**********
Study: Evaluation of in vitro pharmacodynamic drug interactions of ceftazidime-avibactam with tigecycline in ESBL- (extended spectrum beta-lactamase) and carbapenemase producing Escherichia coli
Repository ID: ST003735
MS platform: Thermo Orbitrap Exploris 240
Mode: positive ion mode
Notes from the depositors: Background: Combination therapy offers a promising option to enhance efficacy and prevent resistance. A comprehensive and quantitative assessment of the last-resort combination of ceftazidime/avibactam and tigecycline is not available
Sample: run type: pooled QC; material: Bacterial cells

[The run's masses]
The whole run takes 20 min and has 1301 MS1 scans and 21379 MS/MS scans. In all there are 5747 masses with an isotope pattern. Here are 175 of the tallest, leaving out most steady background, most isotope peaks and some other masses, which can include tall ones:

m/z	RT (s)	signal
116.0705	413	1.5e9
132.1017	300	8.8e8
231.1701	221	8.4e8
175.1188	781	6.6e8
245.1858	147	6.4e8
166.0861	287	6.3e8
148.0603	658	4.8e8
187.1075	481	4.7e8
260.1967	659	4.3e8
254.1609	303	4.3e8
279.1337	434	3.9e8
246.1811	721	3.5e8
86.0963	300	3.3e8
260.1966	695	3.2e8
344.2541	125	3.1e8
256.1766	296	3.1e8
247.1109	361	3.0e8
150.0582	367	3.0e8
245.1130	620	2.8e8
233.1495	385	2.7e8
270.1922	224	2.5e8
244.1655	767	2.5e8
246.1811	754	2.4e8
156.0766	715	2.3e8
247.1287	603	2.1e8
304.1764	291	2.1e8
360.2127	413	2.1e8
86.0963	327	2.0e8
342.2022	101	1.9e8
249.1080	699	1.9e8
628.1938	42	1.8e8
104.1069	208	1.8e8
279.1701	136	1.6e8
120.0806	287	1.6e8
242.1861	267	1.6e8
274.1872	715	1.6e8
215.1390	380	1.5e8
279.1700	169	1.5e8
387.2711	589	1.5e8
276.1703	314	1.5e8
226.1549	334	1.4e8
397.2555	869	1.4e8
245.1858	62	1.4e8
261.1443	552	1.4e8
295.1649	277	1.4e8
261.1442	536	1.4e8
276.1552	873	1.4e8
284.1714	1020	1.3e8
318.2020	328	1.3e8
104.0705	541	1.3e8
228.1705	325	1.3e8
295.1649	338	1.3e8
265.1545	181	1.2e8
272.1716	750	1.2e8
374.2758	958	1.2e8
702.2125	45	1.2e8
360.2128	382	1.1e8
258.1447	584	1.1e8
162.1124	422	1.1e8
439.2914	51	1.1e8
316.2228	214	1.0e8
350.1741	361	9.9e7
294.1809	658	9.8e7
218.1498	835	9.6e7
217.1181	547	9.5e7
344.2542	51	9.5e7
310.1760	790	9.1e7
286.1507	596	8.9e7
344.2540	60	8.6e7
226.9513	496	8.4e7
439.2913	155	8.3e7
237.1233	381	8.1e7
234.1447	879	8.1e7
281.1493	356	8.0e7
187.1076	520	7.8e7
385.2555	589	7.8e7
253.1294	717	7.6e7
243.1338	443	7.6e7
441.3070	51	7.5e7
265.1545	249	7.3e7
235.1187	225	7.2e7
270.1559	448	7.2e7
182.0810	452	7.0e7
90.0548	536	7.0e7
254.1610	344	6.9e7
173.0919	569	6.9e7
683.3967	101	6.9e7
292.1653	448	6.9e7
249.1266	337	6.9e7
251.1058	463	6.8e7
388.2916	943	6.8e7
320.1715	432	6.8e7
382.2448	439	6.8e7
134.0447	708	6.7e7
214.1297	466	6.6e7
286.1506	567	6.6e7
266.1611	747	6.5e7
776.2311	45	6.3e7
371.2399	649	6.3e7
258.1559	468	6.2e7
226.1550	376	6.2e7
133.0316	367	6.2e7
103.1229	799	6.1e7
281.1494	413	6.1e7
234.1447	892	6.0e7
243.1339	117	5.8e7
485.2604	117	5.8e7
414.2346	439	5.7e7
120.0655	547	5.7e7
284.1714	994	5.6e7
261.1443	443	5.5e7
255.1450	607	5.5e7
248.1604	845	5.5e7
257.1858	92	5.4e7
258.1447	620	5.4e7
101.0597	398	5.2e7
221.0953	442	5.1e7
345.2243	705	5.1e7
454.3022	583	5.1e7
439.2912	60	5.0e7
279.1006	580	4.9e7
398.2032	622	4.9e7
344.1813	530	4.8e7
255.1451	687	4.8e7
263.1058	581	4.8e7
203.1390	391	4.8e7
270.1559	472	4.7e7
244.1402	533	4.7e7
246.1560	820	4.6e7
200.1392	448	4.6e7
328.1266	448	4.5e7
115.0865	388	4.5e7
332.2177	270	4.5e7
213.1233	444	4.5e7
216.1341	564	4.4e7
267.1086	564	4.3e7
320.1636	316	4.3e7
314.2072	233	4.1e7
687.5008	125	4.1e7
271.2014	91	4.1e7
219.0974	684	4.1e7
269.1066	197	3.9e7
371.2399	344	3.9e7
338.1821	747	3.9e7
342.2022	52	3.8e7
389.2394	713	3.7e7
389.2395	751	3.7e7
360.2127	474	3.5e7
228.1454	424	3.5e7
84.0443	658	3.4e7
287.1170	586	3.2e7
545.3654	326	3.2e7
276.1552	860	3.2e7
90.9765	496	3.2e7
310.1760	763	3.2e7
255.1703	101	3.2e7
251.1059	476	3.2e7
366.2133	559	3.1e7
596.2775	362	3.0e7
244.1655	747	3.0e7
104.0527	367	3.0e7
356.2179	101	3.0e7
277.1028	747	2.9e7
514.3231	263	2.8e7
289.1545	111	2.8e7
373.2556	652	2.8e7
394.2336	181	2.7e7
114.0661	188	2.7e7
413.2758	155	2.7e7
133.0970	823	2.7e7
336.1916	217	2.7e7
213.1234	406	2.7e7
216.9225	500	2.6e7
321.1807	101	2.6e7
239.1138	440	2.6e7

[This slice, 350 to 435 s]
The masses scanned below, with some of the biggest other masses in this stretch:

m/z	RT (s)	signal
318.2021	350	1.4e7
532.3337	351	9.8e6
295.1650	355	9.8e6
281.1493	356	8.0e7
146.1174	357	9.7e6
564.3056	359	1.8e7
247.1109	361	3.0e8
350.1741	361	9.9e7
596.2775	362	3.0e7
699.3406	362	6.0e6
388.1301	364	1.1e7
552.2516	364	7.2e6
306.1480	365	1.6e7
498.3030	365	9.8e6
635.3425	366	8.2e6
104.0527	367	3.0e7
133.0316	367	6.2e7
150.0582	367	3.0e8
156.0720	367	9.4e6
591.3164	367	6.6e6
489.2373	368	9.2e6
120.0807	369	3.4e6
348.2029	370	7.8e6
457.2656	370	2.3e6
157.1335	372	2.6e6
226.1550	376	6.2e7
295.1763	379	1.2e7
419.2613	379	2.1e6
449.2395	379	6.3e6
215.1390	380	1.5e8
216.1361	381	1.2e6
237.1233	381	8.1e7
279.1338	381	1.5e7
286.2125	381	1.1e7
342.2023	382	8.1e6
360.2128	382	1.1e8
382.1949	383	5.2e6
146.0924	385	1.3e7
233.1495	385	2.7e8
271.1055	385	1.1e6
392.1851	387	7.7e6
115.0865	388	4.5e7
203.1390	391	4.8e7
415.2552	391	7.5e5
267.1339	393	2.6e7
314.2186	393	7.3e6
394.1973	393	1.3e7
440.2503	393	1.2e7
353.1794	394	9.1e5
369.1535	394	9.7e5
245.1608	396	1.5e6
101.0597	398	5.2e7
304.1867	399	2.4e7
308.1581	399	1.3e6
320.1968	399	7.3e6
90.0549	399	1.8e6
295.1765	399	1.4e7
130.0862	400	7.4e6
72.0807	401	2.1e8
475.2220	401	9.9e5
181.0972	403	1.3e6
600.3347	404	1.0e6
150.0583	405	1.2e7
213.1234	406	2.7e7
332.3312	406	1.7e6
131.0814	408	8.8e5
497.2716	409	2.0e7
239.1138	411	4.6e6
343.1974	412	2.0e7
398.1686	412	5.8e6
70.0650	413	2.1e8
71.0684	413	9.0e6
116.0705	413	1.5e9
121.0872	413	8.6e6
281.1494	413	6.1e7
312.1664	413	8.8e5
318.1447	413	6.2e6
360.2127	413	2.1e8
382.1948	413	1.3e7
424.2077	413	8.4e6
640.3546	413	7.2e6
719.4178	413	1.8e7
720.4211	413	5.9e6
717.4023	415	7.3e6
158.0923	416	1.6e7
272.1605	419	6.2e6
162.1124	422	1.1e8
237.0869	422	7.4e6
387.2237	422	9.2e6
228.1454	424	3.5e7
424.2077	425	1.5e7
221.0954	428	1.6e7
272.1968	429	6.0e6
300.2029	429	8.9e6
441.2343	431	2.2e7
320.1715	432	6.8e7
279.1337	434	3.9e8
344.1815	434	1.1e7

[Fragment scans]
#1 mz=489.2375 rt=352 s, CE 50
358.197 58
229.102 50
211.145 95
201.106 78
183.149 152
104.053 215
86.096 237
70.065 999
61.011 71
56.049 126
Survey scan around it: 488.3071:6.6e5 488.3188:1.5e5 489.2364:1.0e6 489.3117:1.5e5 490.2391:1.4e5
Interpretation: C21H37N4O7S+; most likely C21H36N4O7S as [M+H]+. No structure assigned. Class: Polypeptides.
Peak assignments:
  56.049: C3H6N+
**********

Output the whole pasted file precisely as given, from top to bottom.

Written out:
Study: Evaluation of in vitro pharmacodynamic drug interactions of ceftazidime-avibactam with tigecycline in ESBL- (extended spectrum beta-lactamase) and carbapenemase producing Escherichia coli
Repository ID: ST003735
MS platform: Thermo Orbitrap Exploris 240
Mode: positive ion mode
Notes from the depositors: Background: Combination therapy offers a promising option to enhance efficacy and prevent resistance. A comprehensive and quantitative assessment of the last-resort combination of ceftazidime/avibactam and tigecycline is not available
Sample: run type: pooled QC; material: Bacterial cells

[The run's masses]
The whole run takes 20 min and has 1301 MS1 scans and 21379 MS/MS scans. In all there are 5747 masses with an isotope pattern. Here are 175 of the tallest, leaving out most steady background, most isotope peaks and some other masses, which can include tall ones:

m/z	RT (s)	signal
116.0705	413	1.5e9
132.1017	300	8.8e8
231.1701	221	8.4e8
175.1188	781	6.6e8
245.1858	147	6.4e8
166.0861	287	6.3e8
148.0603	658	4.8e8
187.1075	481	4.7e8
260.1967	659	4.3e8
254.1609	303	4.3e8
279.1337	434	3.9e8
246.1811	721	3.5e8
86.0963	300	3.3e8
260.1966	695	3.2e8
344.2541	125	3.1e8
256.1766	296	3.1e8
247.1109	361	3.0e8
150.0582	367	3.0e8
245.1130	620	2.8e8
233.1495	385	2.7e8
270.1922	224	2.5e8
244.1655	767	2.5e8
246.1811	754	2.4e8
156.0766	715	2.3e8
247.1287	603	2.1e8
304.1764	291	2.1e8
360.2127	413	2.1e8
86.0963	327	2.0e8
342.2022	101	1.9e8
249.1080	699	1.9e8
628.1938	42	1.8e8
104.1069	208	1.8e8
279.1701	136	1.6e8
120.0806	287	1.6e8
242.1861	267	1.6e8
274.1872	715	1.6e8
215.1390	380	1.5e8
279.1700	169	1.5e8
387.2711	589	1.5e8
276.1703	314	1.5e8
226.1549	334	1.4e8
397.2555	869	1.4e8
245.1858	62	1.4e8
261.1443	552	1.4e8
295.1649	277	1.4e8
261.1442	536	1.4e8
276.1552	873	1.4e8
284.1714	1020	1.3e8
318.2020	328	1.3e8
104.0705	541	1.3e8
228.1705	325	1.3e8
295.1649	338	1.3e8
265.1545	181	1.2e8
272.1716	750	1.2e8
374.2758	958	1.2e8
702.2125	45	1.2e8
360.2128	382	1.1e8
258.1447	584	1.1e8
162.1124	422	1.1e8
439.2914	51	1.1e8
316.2228	214	1.0e8
350.1741	361	9.9e7
294.1809	658	9.8e7
218.1498	835	9.6e7
217.1181	547	9.5e7
344.2542	51	9.5e7
310.1760	790	9.1e7
286.1507	596	8.9e7
344.2540	60	8.6e7
226.9513	496	8.4e7
439.2913	155	8.3e7
237.1233	381	8.1e7
234.1447	879	8.1e7
281.1493	356	8.0e7
187.1076	520	7.8e7
385.2555	589	7.8e7
253.1294	717	7.6e7
243.1338	443	7.6e7
441.3070	51	7.5e7
265.1545	249	7.3e7
235.1187	225	7.2e7
270.1559	448	7.2e7
182.0810	452	7.0e7
90.0548	536	7.0e7
254.1610	344	6.9e7
173.0919	569	6.9e7
683.3967	101	6.9e7
292.1653	448	6.9e7
249.1266	337	6.9e7
251.1058	463	6.8e7
388.2916	943	6.8e7
320.1715	432	6.8e7
382.2448	439	6.8e7
134.0447	708	6.7e7
214.1297	466	6.6e7
286.1506	567	6.6e7
266.1611	747	6.5e7
776.2311	45	6.3e7
371.2399	649	6.3e7
258.1559	468	6.2e7
226.1550	376	6.2e7
133.0316	367	6.2e7
103.1229	799	6.1e7
281.1494	413	6.1e7
234.1447	892	6.0e7
243.1339	117	5.8e7
485.2604	117	5.8e7
414.2346	439	5.7e7
120.0655	547	5.7e7
284.1714	994	5.6e7
261.1443	443	5.5e7
255.1450	607	5.5e7
248.1604	845	5.5e7
257.1858	92	5.4e7
258.1447	620	5.4e7
101.0597	398	5.2e7
221.0953	442	5.1e7
345.2243	705	5.1e7
454.3022	583	5.1e7
439.2912	60	5.0e7
279.1006	580	4.9e7
398.2032	622	4.9e7
344.1813	530	4.8e7
255.1451	687	4.8e7
263.1058	581	4.8e7
203.1390	391	4.8e7
270.1559	472	4.7e7
244.1402	533	4.7e7
246.1560	820	4.6e7
200.1392	448	4.6e7
328.1266	448	4.5e7
115.0865	388	4.5e7
332.2177	270	4.5e7
213.1233	444	4.5e7
216.1341	564	4.4e7
267.1086	564	4.3e7
320.1636	316	4.3e7
314.2072	233	4.1e7
687.5008	125	4.1e7
271.2014	91	4.1e7
219.0974	684	4.1e7
269.1066	197	3.9e7
371.2399	344	3.9e7
338.1821	747	3.9e7
342.2022	52	3.8e7
389.2394	713	3.7e7
389.2395	751	3.7e7
360.2127	474	3.5e7
228.1454	424	3.5e7
84.0443	658	3.4e7
287.1170	586	3.2e7
545.3654	326	3.2e7
276.1552	860	3.2e7
90.9765	496	3.2e7
310.1760	763	3.2e7
255.1703	101	3.2e7
251.1059	476	3.2e7
366.2133	559	3.1e7
596.2775	362	3.0e7
244.1655	747	3.0e7
104.0527	367	3.0e7
356.2179	101	3.0e7
277.1028	747	2.9e7
514.3231	263	2.8e7
289.1545	111	2.8e7
373.2556	652	2.8e7
394.2336	181	2.7e7
114.0661	188	2.7e7
413.2758	155	2.7e7
133.0970	823	2.7e7
336.1916	217	2.7e7
213.1234	406	2.7e7
216.9225	500	2.6e7
321.1807	101	2.6e7
239.1138	440	2.6e7

[This slice, 350 to 435 s]
The masses scanned below, with some of the biggest other masses in this stretch:

m/z	RT (s)	signal
318.2021	350	1.4e7
532.3337	351	9.8e6
295.1650	355	9.8e6
281.1493	356	8.0e7
146.1174	357	9.7e6
564.3056	359	1.8e7
247.1109	361	3.0e8
350.1741	361	9.9e7
596.2775	362	3.0e7
699.3406	362	6.0e6
388.1301	364	1.1e7
552.2516	364	7.2e6
306.1480	365	1.6e7
498.3030	365	9.8e6
635.3425	366	8.2e6
104.0527	367	3.0e7
133.0316	367	6.2e7
150.0582	367	3.0e8
156.0720	367	9.4e6
591.3164	367	6.6e6
489.2373	368	9.2e6
120.0807	369	3.4e6
348.2029	370	7.8e6
457.2656	370	2.3e6
157.1335	372	2.6e6
226.1550	376	6.2e7
295.1763	379	1.2e7
419.2613	379	2.1e6
449.2395	379	6.3e6
215.1390	380	1.5e8
216.1361	381	1.2e6
237.1233	381	8.1e7
279.1338	381	1.5e7
286.2125	381	1.1e7
342.2023	382	8.1e6
360.2128	382	1.1e8
382.1949	383	5.2e6
146.0924	385	1.3e7
233.1495	385	2.7e8
271.1055	385	1.1e6
392.1851	387	7.7e6
115.0865	388	4.5e7
203.1390	391	4.8e7
415.2552	391	7.5e5
267.1339	393	2.6e7
314.2186	393	7.3e6
394.1973	393	1.3e7
440.2503	393	1.2e7
353.1794	394	9.1e5
369.1535	394	9.7e5
245.1608	396	1.5e6
101.0597	398	5.2e7
304.1867	399	2.4e7
308.1581	399	1.3e6
320.1968	399	7.3e6
90.0549	399	1.8e6
295.1765	399	1.4e7
130.0862	400	7.4e6
72.0807	401	2.1e8
475.2220	401	9.9e5
181.0972	403	1.3e6
600.3347	404	1.0e6
150.0583	405	1.2e7
213.1234	406	2.7e7
332.3312	406	1.7e6
131.0814	408	8.8e5
497.2716	409	2.0e7
239.1138	411	4.6e6
343.1974	412	2.0e7
398.1686	412	5.8e6
70.0650	413	2.1e8
71.0684	413	9.0e6
116.0705	413	1.5e9
121.0872	413	8.6e6
281.1494	413	6.1e7
312.1664	413	8.8e5
318.1447	413	6.2e6
360.2127	413	2.1e8
382.1948	413	1.3e7
424.2077	413	8.4e6
640.3546	413	7.2e6
719.4178	413	1.8e7
720.4211	413	5.9e6
717.4023	415	7.3e6
158.0923	416	1.6e7
272.1605	419	6.2e6
162.1124	422	1.1e8
237.0869	422	7.4e6
387.2237	422	9.2e6
228.1454	424	3.5e7
424.2077	425	1.5e7
221.0954	428	1.6e7
272.1968	429	6.0e6
300.2029	429	8.9e6
441.2343	431	2.2e7
320.1715	432	6.8e7
279.1337	434	3.9e8
344.1815	434	1.1e7

[Fragment scans]
#1 mz=489.2375 rt=352 s, CE 50
358.197 58
229.102 50
211.145 95
201.106 78
183.149 152
104.053 215
86.096 237
70.065 999
61.011 71
56.049 126
Survey scan around it: 488.3071:6.6e5 488.3188:1.5e5 489.2364:1.0e6 489.3117:1.5e5 490.2391:1.4e5
Interpretation: C21H37N4O7S+; most likely C21H36N4O7S as [M+H]+. No structure assigned. Class: Polypeptides.
Peak assignments:
  56.049: C3H6N+